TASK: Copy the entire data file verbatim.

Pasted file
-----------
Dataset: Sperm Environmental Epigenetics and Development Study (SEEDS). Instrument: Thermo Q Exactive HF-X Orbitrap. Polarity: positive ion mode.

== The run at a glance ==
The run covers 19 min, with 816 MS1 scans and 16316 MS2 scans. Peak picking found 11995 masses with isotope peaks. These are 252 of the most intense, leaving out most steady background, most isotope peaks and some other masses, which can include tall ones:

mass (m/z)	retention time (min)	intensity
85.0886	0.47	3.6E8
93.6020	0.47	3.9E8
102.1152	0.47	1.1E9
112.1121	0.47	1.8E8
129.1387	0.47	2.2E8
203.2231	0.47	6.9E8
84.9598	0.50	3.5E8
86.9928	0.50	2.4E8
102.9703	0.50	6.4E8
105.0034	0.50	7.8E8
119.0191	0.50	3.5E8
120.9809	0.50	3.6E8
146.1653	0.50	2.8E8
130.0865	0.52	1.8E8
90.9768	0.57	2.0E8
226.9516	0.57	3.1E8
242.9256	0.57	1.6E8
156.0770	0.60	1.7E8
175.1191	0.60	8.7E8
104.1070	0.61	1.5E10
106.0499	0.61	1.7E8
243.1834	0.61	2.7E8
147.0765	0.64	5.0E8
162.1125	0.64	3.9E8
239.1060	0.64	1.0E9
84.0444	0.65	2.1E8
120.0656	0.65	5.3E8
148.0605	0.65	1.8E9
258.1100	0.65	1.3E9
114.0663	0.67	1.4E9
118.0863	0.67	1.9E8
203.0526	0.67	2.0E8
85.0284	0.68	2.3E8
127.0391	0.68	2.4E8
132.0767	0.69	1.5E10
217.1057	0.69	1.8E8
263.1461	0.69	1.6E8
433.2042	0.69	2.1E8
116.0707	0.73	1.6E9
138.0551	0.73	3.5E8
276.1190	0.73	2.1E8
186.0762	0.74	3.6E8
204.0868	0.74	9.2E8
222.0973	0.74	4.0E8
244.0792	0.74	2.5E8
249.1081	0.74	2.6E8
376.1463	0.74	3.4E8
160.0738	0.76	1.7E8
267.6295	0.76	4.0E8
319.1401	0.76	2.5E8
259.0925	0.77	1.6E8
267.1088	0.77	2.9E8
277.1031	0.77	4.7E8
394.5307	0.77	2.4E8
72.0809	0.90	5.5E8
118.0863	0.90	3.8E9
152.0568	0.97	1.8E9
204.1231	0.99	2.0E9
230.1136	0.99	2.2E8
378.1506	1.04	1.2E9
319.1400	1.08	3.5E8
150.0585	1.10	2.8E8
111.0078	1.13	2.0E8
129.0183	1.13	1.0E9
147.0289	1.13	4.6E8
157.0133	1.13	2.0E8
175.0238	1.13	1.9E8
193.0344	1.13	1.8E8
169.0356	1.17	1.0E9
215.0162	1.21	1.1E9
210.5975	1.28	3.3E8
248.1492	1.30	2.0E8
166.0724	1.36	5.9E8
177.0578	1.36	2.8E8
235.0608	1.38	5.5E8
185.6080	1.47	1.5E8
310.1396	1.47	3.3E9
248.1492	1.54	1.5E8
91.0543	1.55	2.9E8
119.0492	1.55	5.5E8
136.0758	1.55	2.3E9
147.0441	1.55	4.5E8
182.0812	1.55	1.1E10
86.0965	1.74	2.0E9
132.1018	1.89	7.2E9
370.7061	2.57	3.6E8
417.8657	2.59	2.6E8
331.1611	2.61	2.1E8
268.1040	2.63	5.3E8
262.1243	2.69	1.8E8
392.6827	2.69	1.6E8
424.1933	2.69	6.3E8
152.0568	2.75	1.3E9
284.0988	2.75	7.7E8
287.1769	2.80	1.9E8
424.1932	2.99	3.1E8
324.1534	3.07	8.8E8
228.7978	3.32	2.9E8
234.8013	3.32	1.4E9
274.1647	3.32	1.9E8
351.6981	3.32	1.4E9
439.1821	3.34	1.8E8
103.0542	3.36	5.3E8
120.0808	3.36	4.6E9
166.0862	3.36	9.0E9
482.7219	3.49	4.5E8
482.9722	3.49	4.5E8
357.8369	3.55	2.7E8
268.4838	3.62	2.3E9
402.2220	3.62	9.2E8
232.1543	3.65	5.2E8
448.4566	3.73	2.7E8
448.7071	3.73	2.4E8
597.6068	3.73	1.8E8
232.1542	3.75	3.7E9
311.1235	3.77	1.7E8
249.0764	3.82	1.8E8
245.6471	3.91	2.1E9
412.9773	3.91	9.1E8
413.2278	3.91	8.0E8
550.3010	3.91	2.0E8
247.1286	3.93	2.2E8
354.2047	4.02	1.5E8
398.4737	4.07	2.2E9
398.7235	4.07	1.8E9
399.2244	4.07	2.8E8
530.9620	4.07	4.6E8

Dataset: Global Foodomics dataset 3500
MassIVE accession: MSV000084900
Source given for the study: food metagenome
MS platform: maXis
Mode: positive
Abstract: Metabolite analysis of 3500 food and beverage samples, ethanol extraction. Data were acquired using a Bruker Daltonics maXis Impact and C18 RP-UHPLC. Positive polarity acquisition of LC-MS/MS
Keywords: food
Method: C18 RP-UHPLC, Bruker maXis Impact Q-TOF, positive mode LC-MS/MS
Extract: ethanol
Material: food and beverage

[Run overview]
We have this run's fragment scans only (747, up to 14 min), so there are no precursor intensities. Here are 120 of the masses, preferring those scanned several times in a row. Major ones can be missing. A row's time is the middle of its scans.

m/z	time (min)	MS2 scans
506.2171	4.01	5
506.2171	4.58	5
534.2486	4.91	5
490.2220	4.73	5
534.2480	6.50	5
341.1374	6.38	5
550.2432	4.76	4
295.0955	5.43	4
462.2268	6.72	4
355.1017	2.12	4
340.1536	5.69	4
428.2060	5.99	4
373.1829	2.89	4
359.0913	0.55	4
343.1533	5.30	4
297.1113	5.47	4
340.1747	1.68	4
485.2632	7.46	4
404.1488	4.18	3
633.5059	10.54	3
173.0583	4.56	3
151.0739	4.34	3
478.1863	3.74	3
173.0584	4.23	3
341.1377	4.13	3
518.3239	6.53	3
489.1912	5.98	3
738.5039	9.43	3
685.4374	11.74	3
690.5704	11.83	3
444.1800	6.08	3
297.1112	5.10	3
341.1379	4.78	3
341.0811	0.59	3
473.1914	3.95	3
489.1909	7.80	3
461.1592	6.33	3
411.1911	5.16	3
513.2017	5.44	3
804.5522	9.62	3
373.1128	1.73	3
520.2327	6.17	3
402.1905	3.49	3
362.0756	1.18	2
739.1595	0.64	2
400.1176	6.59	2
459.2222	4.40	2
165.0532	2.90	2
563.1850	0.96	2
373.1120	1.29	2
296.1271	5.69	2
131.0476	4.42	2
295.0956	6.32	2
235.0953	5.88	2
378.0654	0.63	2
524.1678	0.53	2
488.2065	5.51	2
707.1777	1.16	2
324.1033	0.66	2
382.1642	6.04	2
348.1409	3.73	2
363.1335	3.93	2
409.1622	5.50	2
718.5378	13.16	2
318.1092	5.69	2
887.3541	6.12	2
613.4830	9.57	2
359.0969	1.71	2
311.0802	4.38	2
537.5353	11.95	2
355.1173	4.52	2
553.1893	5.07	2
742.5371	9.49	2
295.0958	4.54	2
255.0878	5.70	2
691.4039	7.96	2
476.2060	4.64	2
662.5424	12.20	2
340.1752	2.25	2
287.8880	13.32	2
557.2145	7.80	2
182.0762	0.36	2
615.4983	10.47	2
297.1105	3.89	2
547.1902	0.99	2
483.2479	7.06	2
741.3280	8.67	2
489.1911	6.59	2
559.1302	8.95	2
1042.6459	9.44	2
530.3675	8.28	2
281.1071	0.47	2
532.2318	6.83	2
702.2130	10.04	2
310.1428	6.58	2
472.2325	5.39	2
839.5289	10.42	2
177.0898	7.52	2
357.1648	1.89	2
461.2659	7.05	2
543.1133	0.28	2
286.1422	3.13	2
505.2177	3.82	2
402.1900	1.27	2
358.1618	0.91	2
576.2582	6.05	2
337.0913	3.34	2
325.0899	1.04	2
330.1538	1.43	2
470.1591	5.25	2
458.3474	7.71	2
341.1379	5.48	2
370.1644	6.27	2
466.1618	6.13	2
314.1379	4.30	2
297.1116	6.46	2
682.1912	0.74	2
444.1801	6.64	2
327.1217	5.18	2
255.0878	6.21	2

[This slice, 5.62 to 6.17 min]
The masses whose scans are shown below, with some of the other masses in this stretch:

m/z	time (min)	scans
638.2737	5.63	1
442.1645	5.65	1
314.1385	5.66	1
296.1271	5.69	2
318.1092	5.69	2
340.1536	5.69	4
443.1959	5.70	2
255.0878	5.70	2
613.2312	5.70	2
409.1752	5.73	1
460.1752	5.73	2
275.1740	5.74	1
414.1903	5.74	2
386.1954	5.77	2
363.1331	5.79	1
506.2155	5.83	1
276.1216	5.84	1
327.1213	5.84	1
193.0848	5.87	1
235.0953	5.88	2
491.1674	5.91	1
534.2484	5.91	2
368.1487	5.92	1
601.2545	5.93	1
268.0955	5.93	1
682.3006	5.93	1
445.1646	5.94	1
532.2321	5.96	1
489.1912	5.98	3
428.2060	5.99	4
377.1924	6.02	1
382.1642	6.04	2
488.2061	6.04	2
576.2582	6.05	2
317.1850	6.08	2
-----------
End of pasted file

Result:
Dataset: Sperm Environmental Epigenetics and Development Study (SEEDS). Instrument: Thermo Q Exactive HF-X Orbitrap. Polarity: positive ion mode.

== The run at a glance ==
The run covers 19 min, with 816 MS1 scans and 16316 MS2 scans. Peak picking found 11995 masses with isotope peaks. These are 252 of the most intense, leaving out most steady background, most isotope peaks and some other masses, which can include tall ones:

mass (m/z)	retention time (min)	intensity
85.0886	0.47	3.6E8
93.6020	0.47	3.9E8
102.1152	0.47	1.1E9
112.1121	0.47	1.8E8
129.1387	0.47	2.2E8
203.2231	0.47	6.9E8
84.9598	0.50	3.5E8
86.9928	0.50	2.4E8
102.9703	0.50	6.4E8
105.0034	0.50	7.8E8
119.0191	0.50	3.5E8
120.9809	0.50	3.6E8
146.1653	0.50	2.8E8
130.0865	0.52	1.8E8
90.9768	0.57	2.0E8
226.9516	0.57	3.1E8
242.9256	0.57	1.6E8
156.0770	0.60	1.7E8
175.1191	0.60	8.7E8
104.1070	0.61	1.5E10
106.0499	0.61	1.7E8
243.1834	0.61	2.7E8
147.0765	0.64	5.0E8
162.1125	0.64	3.9E8
239.1060	0.64	1.0E9
84.0444	0.65	2.1E8
120.0656	0.65	5.3E8
148.0605	0.65	1.8E9
258.1100	0.65	1.3E9
114.0663	0.67	1.4E9
118.0863	0.67	1.9E8
203.0526	0.67	2.0E8
85.0284	0.68	2.3E8
127.0391	0.68	2.4E8
132.0767	0.69	1.5E10
217.1057	0.69	1.8E8
263.1461	0.69	1.6E8
433.2042	0.69	2.1E8
116.0707	0.73	1.6E9
138.0551	0.73	3.5E8
276.1190	0.73	2.1E8
186.0762	0.74	3.6E8
204.0868	0.74	9.2E8
222.0973	0.74	4.0E8
244.0792	0.74	2.5E8
249.1081	0.74	2.6E8
376.1463	0.74	3.4E8
160.0738	0.76	1.7E8
267.6295	0.76	4.0E8
319.1401	0.76	2.5E8
259.0925	0.77	1.6E8
267.1088	0.77	2.9E8
277.1031	0.77	4.7E8
394.5307	0.77	2.4E8
72.0809	0.90	5.5E8
118.0863	0.90	3.8E9
152.0568	0.97	1.8E9
204.1231	0.99	2.0E9
230.1136	0.99	2.2E8
378.1506	1.04	1.2E9
319.1400	1.08	3.5E8
150.0585	1.10	2.8E8
111.0078	1.13	2.0E8
129.0183	1.13	1.0E9
147.0289	1.13	4.6E8
157.0133	1.13	2.0E8
175.0238	1.13	1.9E8
193.0344	1.13	1.8E8
169.0356	1.17	1.0E9
215.0162	1.21	1.1E9
210.5975	1.28	3.3E8
248.1492	1.30	2.0E8
166.0724	1.36	5.9E8
177.0578	1.36	2.8E8
235.0608	1.38	5.5E8
185.6080	1.47	1.5E8
310.1396	1.47	3.3E9
248.1492	1.54	1.5E8
91.0543	1.55	2.9E8
119.0492	1.55	5.5E8
136.0758	1.55	2.3E9
147.0441	1.55	4.5E8
182.0812	1.55	1.1E10
86.0965	1.74	2.0E9
132.1018	1.89	7.2E9
370.7061	2.57	3.6E8
417.8657	2.59	2.6E8
331.1611	2.61	2.1E8
268.1040	2.63	5.3E8
262.1243	2.69	1.8E8
392.6827	2.69	1.6E8
424.1933	2.69	6.3E8
152.0568	2.75	1.3E9
284.0988	2.75	7.7E8
287.1769	2.80	1.9E8
424.1932	2.99	3.1E8
324.1534	3.07	8.8E8
228.7978	3.32	2.9E8
234.8013	3.32	1.4E9
274.1647	3.32	1.9E8
351.6981	3.32	1.4E9
439.1821	3.34	1.8E8
103.0542	3.36	5.3E8
120.0808	3.36	4.6E9
166.0862	3.36	9.0E9
482.7219	3.49	4.5E8
482.9722	3.49	4.5E8
357.8369	3.55	2.7E8
268.4838	3.62	2.3E9
402.2220	3.62	9.2E8
232.1543	3.65	5.2E8
448.4566	3.73	2.7E8
448.7071	3.73	2.4E8
597.6068	3.73	1.8E8
232.1542	3.75	3.7E9
311.1235	3.77	1.7E8
249.0764	3.82	1.8E8
245.6471	3.91	2.1E9
412.9773	3.91	9.1E8
413.2278	3.91	8.0E8
550.3010	3.91	2.0E8
247.1286	3.93	2.2E8
354.2047	4.02	1.5E8
398.4737	4.07	2.2E9
398.7235	4.07	1.8E9
399.2244	4.07	2.8E8
530.9620	4.07	4.6E8

Dataset: Global Foodomics dataset 3500
MassIVE accession: MSV000084900
Source given for the study: food metagenome
MS platform: maXis
Mode: positive
Abstract: Metabolite analysis of 3500 food and beverage samples, ethanol extraction. Data were acquired using a Bruker Daltonics maXis Impact and C18 RP-UHPLC. Positive polarity acquisition of LC-MS/MS
Keywords: food
Method: C18 RP-UHPLC, Bruker maXis Impact Q-TOF, positive mode LC-MS/MS
Extract: ethanol
Material: food and beverage

[Run overview]
We have this run's fragment scans only (747, up to 14 min), so there are no precursor intensities. Here are 120 of the masses, preferring those scanned several times in a row. Major ones can be missing. A row's time is the middle of its scans.

m/z	time (min)	MS2 scans
506.2171	4.01	5
506.2171	4.58	5
534.2486	4.91	5
490.2220	4.73	5
534.2480	6.50	5
341.1374	6.38	5
550.2432	4.76	4
295.0955	5.43	4
462.2268	6.72	4
355.1017	2.12	4
340.1536	5.69	4
428.2060	5.99	4
373.1829	2.89	4
359.0913	0.55	4
343.1533	5.30	4
297.1113	5.47	4
340.1747	1.68	4
485.2632	7.46	4
404.1488	4.18	3
633.5059	10.54	3
173.0583	4.56	3
151.0739	4.34	3
478.1863	3.74	3
173.0584	4.23	3
341.1377	4.13	3
518.3239	6.53	3
489.1912	5.98	3
738.5039	9.43	3
685.4374	11.74	3
690.5704	11.83	3
444.1800	6.08	3
297.1112	5.10	3
341.1379	4.78	3
341.0811	0.59	3
473.1914	3.95	3
489.1909	7.80	3
461.1592	6.33	3
411.1911	5.16	3
513.2017	5.44	3
804.5522	9.62	3
373.1128	1.73	3
520.2327	6.17	3
402.1905	3.49	3
362.0756	1.18	2
739.1595	0.64	2
400.1176	6.59	2
459.2222	4.40	2
165.0532	2.90	2
563.1850	0.96	2
373.1120	1.29	2
296.1271	5.69	2
131.0476	4.42	2
295.0956	6.32	2
235.0953	5.88	2
378.0654	0.63	2
524.1678	0.53	2
488.2065	5.51	2
707.1777	1.16	2
324.1033	0.66	2
382.1642	6.04	2
348.1409	3.73	2
363.1335	3.93	2
409.1622	5.50	2
718.5378	13.16	2
318.1092	5.69	2
887.3541	6.12	2
613.4830	9.57	2
359.0969	1.71	2
311.0802	4.38	2
537.5353	11.95	2
355.1173	4.52	2
553.1893	5.07	2
742.5371	9.49	2
295.0958	4.54	2
255.0878	5.70	2
691.4039	7.96	2
476.2060	4.64	2
662.5424	12.20	2
340.1752	2.25	2
287.8880	13.32	2
557.2145	7.80	2
182.0762	0.36	2
615.4983	10.47	2
297.1105	3.89	2
547.1902	0.99	2
483.2479	7.06	2
741.3280	8.67	2
489.1911	6.59	2
559.1302	8.95	2
1042.6459	9.44	2
530.3675	8.28	2
281.1071	0.47	2
532.2318	6.83	2
702.2130	10.04	2
310.1428	6.58	2
472.2325	5.39	2
839.5289	10.42	2
177.0898	7.52	2
357.1648	1.89	2
461.2659	7.05	2
543.1133	0.28	2
286.1422	3.13	2
505.2177	3.82	2
402.1900	1.27	2
358.1618	0.91	2
576.2582	6.05	2
337.0913	3.34	2
325.0899	1.04	2
330.1538	1.43	2
470.1591	5.25	2
458.3474	7.71	2
341.1379	5.48	2
370.1644	6.27	2
466.1618	6.13	2
314.1379	4.30	2
297.1116	6.46	2
682.1912	0.74	2
444.1801	6.64	2
327.1217	5.18	2
255.0878	6.21	2

[This slice, 5.62 to 6.17 min]
The masses whose scans are shown below, with some of the other masses in this stretch:

m/z	time (min)	scans
638.2737	5.63	1
442.1645	5.65	1
314.1385	5.66	1
296.1271	5.69	2
318.1092	5.69	2
340.1536	5.69	4
443.1959	5.70	2
255.0878	5.70	2
613.2312	5.70	2
409.1752	5.73	1
460.1752	5.73	2
275.1740	5.74	1
414.1903	5.74	2
386.1954	5.77	2
363.1331	5.79	1
506.2155	5.83	1
276.1216	5.84	1
327.1213	5.84	1
193.0848	5.87	1
235.0953	5.88	2
491.1674	5.91	1
534.2484	5.91	2
368.1487	5.92	1
601.2545	5.93	1
268.0955	5.93	1
682.3006	5.93	1
445.1646	5.94	1
532.2321	5.96	1
489.1912	5.98	3
428.2060	5.99	4
377.1924	6.02	1
382.1642	6.04	2
488.2061	6.04	2
576.2582	6.05	2
317.1850	6.08	2